A post-modern post-mortem of love – or something like it – ‘(500) Days Of Summer’ introduces us to Tom (Joseph Gordon-Levitt) and Summer (Zooey Deschanel), a lady since invoked in countless discussions of that stock indie romcom character, the Manic Pixie Dream Girl.
A trainee architect working as a greetings card writer, Tom falls hard for the kooky charms of his boss’s new secretary, despite the advice of friends who warn him off and Summer herself, who tells him she doesn’t believe in love. Against all the odds, the couple bond over a shared affection for little-known balladeers The Smiths – and the rest is non-linear narrative history. CB
Read the Time Out review of '(500) Days Of Summer'
Director: Steven Shainberg
Cast: Maggie Gyllenhaal, James Spader
Best quote: 'Who's to say that love needs to be soft and gentle?'
Defining moment: Lee reads back a mistyped letter and gets spanked for the first time.
Taking down the particulars
Before there was ‘Fifty Shades Of Grey’, there was E Edward Grey (James Spader), a boss who exercises a penchant for strict discipline on new hire Lee (Maggie Gyllenhaal). In contrast to ‘Fifty Shades…’, which metastasised out of ‘Twilight’ fan fiction, the literary origins of ‘Secretary’ are more respectable: a short story by Mary Gaitskill, whose writings about BDSM go a bit deeper than the recent bonkbusters.
The skewed romance at the heart of ‘Secretary’ is beautifully played; the characters never come off as dabblers trying to spice things up a bit with fluffy-cuffed role-play, but as submissive and dominant to the core of their sexual identities. CB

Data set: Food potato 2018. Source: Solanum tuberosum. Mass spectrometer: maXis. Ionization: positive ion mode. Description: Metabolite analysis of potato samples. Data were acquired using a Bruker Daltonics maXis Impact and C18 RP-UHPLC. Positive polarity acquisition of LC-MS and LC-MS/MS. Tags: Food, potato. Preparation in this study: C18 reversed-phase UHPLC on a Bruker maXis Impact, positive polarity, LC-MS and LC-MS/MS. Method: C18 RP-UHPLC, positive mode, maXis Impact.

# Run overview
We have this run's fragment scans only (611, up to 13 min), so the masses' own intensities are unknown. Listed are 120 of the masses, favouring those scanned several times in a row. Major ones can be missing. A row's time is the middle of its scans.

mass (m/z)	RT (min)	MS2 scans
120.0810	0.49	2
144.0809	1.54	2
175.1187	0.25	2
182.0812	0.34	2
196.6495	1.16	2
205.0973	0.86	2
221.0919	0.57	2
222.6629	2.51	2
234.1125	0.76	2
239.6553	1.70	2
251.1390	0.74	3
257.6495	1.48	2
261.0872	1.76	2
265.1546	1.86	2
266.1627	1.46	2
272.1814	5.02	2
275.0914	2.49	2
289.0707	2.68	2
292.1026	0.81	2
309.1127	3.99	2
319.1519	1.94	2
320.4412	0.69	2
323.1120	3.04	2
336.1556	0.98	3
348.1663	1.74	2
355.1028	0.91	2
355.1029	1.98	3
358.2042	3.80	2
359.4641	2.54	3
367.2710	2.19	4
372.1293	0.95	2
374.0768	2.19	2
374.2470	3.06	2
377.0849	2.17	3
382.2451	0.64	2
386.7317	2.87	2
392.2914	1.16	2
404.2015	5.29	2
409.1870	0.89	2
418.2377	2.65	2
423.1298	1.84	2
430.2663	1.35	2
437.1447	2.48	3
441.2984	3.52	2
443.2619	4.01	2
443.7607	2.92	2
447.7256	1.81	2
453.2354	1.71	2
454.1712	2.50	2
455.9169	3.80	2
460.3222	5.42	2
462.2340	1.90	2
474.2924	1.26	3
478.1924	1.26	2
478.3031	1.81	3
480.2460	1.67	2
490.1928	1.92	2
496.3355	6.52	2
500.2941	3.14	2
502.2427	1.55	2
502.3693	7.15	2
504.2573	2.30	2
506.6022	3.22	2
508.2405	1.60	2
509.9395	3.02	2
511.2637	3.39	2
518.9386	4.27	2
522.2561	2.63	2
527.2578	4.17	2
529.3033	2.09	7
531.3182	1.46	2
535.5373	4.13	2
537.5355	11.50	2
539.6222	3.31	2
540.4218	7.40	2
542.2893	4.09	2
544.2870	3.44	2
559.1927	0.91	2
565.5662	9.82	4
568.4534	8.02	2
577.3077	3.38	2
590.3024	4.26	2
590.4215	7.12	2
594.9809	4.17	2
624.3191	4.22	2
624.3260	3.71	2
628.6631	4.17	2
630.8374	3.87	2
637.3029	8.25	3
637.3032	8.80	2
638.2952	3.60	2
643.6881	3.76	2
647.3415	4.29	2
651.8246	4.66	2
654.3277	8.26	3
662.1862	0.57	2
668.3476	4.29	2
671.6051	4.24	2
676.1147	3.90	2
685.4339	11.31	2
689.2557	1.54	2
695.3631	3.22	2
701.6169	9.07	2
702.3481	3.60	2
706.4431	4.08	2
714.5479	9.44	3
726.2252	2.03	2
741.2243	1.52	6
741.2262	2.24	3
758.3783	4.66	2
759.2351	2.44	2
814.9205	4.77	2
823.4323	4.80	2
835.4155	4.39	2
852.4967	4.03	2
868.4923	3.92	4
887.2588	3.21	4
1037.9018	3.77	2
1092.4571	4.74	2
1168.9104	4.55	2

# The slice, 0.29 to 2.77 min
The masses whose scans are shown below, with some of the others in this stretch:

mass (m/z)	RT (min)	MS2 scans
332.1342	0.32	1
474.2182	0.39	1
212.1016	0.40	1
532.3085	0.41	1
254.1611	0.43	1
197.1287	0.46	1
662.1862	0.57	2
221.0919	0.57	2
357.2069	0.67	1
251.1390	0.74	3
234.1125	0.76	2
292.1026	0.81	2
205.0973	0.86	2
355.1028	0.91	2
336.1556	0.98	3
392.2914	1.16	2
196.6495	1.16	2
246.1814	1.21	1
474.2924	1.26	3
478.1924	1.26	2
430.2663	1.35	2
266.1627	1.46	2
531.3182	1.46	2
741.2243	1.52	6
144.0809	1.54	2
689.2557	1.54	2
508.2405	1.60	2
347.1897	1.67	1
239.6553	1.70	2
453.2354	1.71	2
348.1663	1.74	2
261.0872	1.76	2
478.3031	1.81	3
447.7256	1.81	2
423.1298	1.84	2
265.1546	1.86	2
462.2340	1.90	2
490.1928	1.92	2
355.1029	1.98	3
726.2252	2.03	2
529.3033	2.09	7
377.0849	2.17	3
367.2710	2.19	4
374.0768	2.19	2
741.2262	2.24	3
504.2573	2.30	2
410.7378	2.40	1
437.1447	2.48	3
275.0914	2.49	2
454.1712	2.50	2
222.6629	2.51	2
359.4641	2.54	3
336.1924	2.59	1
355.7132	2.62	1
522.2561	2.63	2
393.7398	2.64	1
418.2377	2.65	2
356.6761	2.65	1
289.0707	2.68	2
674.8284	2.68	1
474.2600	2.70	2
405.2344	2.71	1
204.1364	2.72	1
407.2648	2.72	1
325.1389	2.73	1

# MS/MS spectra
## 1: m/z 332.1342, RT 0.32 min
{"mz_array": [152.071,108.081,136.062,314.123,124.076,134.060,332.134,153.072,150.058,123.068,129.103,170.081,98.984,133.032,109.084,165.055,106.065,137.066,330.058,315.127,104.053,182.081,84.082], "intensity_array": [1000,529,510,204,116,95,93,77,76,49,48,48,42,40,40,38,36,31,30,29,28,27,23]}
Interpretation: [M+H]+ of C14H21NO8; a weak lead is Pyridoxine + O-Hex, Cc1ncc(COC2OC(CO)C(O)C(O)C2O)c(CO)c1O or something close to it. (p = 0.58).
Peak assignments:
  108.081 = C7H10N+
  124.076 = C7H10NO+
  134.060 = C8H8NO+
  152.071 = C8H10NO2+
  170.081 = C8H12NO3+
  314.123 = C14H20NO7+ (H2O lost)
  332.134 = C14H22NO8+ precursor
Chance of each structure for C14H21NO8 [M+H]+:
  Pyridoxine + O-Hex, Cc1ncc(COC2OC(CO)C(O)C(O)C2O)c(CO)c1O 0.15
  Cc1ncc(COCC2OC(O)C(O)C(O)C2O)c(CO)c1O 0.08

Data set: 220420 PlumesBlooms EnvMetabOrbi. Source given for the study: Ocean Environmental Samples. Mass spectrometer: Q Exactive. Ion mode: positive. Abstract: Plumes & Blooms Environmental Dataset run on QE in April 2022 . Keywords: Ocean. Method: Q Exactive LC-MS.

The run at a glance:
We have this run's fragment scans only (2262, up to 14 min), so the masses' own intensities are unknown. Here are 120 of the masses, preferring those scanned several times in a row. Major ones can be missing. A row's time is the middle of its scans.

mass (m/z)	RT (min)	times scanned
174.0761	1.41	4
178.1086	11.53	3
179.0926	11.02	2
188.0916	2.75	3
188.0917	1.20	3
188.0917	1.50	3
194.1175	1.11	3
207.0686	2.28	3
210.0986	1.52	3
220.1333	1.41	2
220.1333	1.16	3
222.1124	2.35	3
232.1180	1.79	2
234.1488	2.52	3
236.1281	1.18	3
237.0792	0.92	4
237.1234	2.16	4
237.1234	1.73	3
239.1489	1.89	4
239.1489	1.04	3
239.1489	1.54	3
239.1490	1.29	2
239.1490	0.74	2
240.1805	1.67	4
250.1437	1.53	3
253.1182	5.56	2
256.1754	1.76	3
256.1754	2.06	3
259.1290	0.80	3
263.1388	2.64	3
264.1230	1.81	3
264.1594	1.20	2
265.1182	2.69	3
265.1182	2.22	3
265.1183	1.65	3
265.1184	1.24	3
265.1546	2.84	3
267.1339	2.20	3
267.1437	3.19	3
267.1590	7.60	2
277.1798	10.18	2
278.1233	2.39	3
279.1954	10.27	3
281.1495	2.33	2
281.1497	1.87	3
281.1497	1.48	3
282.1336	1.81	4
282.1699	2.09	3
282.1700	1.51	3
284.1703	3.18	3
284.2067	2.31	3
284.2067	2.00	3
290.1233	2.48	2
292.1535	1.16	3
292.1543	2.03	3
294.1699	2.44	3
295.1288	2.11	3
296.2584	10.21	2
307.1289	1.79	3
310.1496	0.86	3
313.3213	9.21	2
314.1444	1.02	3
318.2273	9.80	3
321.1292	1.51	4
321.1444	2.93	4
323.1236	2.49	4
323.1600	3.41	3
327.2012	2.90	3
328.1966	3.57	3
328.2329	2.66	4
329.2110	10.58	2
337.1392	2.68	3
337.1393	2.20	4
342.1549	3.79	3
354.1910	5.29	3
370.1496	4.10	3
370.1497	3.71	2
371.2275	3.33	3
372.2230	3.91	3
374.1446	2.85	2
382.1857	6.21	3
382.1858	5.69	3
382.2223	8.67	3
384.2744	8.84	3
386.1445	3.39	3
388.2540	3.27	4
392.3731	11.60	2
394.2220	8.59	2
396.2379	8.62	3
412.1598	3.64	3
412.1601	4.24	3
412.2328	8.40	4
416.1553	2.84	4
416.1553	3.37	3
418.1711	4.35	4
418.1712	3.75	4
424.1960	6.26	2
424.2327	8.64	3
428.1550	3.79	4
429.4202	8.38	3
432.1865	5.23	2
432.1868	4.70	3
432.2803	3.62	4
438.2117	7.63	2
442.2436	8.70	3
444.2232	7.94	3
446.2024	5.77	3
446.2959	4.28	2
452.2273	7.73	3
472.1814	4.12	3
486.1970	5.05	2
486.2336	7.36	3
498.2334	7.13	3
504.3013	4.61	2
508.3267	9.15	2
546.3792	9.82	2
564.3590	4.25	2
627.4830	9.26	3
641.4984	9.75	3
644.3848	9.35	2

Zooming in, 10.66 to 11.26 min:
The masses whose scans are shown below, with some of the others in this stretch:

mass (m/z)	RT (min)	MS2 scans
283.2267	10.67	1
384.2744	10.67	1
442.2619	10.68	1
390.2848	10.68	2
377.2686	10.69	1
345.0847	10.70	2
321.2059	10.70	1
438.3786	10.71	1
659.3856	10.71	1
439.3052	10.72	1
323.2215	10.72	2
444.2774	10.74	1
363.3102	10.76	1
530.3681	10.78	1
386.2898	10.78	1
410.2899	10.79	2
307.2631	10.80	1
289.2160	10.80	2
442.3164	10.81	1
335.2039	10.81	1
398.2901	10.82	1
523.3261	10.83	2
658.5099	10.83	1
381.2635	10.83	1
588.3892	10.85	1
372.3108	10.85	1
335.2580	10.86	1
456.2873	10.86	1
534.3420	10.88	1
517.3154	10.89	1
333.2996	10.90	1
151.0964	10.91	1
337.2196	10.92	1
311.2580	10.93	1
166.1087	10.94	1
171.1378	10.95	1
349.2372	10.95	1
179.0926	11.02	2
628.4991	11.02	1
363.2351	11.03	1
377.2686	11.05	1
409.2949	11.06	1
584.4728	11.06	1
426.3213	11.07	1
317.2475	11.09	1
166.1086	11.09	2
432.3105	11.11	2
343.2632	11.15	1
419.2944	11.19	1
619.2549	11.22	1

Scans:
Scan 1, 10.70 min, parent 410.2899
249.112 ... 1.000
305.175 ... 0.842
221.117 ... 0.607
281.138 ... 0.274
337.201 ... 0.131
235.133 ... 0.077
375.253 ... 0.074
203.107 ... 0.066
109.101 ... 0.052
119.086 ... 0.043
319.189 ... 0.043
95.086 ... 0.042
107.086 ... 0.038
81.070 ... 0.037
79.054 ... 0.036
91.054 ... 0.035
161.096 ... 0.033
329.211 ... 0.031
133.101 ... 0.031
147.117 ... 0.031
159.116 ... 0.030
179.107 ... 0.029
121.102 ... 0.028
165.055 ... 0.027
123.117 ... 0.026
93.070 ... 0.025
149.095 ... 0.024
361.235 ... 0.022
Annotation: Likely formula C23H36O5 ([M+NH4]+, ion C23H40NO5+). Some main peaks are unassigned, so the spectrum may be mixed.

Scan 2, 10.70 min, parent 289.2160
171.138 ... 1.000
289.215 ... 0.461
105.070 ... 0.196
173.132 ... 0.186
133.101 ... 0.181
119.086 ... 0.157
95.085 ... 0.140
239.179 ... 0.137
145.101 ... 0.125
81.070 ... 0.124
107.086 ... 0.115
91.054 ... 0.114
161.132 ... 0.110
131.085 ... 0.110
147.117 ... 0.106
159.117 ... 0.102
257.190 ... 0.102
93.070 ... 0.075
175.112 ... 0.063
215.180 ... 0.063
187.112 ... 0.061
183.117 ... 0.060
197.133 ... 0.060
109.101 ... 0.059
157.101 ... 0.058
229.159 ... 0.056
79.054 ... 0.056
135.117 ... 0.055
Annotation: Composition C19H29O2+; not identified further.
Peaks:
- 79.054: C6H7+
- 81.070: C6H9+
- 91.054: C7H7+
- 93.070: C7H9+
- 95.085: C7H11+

Read the Time Out review of 'Secretary'
Gregory's Girl (1981)
Director: Bill Forsyth
Cast: John Gordon Sinclair, Dee Hepburn, Clare Grogan
Best quote: 'Hard work being in love, eh?'
Defining moment: Gregory (Sinclair) realises that the women in his life have all ganged up to get him into the ‘wrong’ girl’s clutches.
The beautiful game
Figuring out who we’re in love with is, of course, a key part of the romantic process. Too many films feature lightning-bolt moments, where the rightness of a match is obvious and irrevocable – cue happy ending. So it’s nice that there are a few movies out there saying, well, hang on a minute. Love at first sight is all very well, but isn’t that a rather shallow and reckless way to select a mate?
‘Gregory’s Girl’ starts with the lightning bolt – gangly Glaswegian Gregory spots leggy keepy-uppy expert Dorothy (Hepburn) – then patiently explains why, for someone as irrational and irregular as Gregory, that kind of perfect love probably won’t work. So why not try someone a little closer to home? The result is pragmatic, sure, but that doesn’t make it any less romantic. TH
Read the Time Out review of 'Gregory's Girl'
The Graduate (1967)
Director: Mike Nichols
Cast: Dustin Hoffman, Anne Bancroft, Katharine Ross
Best quote: 'Would you like me to seduce you?'
Defining moment: Dustin Hoffman, Paul Simon, Art Garfunkel, a red Alfa Romeo Spider and the Southern California highway system.
We’d like to help you learn to help yourself